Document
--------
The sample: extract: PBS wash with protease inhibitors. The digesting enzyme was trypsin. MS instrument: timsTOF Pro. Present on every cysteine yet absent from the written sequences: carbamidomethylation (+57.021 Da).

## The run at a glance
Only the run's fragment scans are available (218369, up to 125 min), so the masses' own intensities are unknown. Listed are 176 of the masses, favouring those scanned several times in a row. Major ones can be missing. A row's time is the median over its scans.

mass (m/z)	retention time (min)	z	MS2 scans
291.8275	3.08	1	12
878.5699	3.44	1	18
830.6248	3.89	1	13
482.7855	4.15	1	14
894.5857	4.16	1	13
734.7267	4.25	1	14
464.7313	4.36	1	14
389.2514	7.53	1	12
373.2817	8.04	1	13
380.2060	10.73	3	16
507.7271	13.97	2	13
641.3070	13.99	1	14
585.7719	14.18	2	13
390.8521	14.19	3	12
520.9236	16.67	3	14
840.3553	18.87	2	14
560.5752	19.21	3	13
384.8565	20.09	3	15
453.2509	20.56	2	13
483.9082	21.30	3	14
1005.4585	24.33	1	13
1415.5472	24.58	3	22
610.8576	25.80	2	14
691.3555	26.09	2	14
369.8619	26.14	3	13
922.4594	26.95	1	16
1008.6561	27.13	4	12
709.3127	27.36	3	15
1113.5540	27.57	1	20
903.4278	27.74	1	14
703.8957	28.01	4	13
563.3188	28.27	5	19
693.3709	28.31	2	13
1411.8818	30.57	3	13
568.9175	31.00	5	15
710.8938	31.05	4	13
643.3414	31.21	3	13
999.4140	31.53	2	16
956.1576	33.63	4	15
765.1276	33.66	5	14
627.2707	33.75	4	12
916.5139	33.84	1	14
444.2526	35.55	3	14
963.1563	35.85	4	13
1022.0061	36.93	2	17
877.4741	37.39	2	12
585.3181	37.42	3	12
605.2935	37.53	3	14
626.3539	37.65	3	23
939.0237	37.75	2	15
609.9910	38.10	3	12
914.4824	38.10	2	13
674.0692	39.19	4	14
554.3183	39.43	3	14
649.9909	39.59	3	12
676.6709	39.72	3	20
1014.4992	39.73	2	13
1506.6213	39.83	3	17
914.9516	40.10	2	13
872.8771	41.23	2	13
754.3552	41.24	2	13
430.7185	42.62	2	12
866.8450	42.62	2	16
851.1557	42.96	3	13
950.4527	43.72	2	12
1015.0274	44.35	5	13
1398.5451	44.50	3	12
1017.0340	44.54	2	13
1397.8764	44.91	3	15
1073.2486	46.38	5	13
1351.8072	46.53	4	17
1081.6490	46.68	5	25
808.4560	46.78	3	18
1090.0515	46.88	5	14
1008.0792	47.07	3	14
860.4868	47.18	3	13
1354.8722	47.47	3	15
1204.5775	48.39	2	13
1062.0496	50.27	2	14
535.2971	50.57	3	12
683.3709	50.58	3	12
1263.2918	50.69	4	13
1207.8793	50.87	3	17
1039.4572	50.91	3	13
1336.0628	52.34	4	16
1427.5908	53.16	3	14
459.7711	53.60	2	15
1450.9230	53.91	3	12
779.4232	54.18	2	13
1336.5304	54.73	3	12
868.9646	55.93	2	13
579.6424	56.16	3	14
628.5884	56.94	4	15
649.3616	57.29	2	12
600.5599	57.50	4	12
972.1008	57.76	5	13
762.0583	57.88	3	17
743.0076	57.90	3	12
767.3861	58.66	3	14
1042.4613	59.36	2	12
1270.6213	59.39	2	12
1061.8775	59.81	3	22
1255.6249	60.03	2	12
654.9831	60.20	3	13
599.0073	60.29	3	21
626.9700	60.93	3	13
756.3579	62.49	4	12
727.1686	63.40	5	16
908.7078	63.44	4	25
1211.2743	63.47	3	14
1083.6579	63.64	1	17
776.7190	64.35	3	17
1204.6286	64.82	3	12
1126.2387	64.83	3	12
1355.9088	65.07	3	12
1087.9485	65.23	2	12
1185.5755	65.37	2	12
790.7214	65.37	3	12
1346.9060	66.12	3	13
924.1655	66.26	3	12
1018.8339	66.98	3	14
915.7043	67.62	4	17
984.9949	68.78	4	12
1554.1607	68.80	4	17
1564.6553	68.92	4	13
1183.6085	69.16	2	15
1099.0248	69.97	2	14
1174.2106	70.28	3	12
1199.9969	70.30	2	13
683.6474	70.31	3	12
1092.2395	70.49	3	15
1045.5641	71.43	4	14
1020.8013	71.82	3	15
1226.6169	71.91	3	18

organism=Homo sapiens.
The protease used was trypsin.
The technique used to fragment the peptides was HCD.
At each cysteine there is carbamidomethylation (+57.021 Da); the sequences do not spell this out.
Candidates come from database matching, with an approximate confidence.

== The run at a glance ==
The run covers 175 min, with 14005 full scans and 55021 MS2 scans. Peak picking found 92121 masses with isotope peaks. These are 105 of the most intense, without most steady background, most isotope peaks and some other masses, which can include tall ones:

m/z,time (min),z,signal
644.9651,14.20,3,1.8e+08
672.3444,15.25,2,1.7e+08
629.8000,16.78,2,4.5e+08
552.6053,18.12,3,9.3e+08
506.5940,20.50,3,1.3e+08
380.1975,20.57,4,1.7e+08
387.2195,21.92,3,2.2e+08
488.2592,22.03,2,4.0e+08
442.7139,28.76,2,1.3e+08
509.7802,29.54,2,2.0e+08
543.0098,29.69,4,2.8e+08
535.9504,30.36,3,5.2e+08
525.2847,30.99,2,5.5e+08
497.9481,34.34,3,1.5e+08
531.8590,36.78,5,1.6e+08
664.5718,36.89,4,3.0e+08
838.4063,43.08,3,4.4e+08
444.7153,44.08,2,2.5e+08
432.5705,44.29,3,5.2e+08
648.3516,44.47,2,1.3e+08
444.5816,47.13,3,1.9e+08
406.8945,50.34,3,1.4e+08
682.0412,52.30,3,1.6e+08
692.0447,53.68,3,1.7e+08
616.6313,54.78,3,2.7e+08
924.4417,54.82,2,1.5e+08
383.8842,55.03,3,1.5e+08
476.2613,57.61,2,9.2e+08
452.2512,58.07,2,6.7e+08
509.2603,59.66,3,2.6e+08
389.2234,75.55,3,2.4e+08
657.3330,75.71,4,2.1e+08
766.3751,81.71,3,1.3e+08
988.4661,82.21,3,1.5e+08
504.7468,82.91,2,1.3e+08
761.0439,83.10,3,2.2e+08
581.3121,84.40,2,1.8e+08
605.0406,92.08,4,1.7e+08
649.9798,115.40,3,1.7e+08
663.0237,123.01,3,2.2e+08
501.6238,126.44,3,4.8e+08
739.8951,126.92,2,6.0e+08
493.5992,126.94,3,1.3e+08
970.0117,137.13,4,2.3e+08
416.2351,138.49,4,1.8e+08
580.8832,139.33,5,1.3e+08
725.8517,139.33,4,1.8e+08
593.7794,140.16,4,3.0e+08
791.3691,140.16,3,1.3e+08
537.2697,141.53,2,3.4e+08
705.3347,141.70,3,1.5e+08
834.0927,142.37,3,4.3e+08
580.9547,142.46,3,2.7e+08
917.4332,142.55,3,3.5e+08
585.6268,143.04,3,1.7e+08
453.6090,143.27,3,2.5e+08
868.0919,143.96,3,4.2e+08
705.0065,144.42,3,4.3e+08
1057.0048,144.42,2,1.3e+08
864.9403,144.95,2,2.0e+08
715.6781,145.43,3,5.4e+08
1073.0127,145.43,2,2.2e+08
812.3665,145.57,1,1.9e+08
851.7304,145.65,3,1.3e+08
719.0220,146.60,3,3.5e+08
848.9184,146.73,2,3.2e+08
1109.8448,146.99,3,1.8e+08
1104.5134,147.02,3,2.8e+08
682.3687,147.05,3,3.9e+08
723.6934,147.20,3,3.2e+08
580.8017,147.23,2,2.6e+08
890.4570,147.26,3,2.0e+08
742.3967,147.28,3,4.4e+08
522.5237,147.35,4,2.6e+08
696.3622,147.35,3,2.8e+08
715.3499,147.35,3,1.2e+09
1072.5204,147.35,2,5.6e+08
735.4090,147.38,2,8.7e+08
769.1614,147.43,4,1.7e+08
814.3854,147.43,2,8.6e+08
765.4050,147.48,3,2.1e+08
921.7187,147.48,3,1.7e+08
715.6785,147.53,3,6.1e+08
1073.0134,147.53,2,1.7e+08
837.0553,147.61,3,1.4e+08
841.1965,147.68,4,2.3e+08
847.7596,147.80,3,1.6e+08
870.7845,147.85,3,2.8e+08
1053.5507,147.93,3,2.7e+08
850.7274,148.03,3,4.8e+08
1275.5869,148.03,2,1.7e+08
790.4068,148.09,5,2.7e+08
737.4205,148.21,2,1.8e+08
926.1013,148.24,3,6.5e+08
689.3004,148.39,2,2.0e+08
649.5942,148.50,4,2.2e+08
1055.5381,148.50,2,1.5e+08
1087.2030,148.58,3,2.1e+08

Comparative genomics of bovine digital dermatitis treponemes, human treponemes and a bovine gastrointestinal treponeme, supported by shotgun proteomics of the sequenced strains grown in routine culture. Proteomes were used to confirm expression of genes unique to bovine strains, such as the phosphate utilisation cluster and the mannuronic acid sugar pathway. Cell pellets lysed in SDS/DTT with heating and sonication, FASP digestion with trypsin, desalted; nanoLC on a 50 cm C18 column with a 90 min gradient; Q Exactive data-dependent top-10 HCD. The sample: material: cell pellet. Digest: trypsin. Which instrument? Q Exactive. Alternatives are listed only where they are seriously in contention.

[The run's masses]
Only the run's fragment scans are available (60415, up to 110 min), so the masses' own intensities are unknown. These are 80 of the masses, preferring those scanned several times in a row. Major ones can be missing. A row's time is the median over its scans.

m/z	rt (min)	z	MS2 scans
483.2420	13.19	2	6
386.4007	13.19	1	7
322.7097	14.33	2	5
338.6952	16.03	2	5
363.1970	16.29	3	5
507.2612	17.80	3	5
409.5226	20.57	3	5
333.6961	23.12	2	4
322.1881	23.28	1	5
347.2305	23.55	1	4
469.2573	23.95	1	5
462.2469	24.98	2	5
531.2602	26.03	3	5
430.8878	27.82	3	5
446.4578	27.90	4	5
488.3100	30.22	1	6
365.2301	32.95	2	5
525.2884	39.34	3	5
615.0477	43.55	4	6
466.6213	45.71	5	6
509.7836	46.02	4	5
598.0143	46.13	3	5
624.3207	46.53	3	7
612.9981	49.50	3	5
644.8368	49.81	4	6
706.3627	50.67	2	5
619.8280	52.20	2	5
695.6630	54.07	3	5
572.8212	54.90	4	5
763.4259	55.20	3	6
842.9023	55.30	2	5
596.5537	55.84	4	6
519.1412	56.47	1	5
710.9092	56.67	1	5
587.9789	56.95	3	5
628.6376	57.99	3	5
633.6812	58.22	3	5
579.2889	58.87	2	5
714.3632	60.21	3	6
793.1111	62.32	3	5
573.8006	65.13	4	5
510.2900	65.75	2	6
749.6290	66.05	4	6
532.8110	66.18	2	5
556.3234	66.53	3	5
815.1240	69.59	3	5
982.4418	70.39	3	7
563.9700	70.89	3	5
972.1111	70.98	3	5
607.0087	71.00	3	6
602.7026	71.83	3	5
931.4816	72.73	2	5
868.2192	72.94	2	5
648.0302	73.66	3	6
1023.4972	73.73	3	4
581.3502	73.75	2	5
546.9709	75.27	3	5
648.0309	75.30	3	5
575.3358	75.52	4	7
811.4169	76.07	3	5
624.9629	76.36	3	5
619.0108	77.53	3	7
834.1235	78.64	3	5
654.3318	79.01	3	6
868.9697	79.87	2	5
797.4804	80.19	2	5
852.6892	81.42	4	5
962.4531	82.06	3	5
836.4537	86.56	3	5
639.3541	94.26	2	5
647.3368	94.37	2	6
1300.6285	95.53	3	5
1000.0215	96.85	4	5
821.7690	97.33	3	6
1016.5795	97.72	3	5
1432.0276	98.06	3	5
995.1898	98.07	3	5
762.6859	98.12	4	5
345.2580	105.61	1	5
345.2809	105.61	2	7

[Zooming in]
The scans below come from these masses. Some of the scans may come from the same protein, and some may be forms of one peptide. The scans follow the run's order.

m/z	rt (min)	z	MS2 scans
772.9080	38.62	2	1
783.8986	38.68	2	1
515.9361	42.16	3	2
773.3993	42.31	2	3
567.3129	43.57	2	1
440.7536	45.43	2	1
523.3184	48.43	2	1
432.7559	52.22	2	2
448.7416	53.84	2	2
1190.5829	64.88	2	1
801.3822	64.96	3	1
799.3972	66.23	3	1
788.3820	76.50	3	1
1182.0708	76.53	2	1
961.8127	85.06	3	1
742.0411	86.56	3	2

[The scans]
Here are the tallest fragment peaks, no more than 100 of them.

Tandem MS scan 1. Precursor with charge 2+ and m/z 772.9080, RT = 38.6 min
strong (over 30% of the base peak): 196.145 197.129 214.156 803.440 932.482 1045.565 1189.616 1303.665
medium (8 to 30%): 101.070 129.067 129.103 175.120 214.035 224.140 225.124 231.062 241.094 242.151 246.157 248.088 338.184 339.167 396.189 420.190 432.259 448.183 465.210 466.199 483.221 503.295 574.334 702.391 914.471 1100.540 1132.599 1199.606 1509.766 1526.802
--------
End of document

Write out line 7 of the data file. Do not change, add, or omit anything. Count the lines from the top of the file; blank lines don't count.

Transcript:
830.6248	3.89	1	13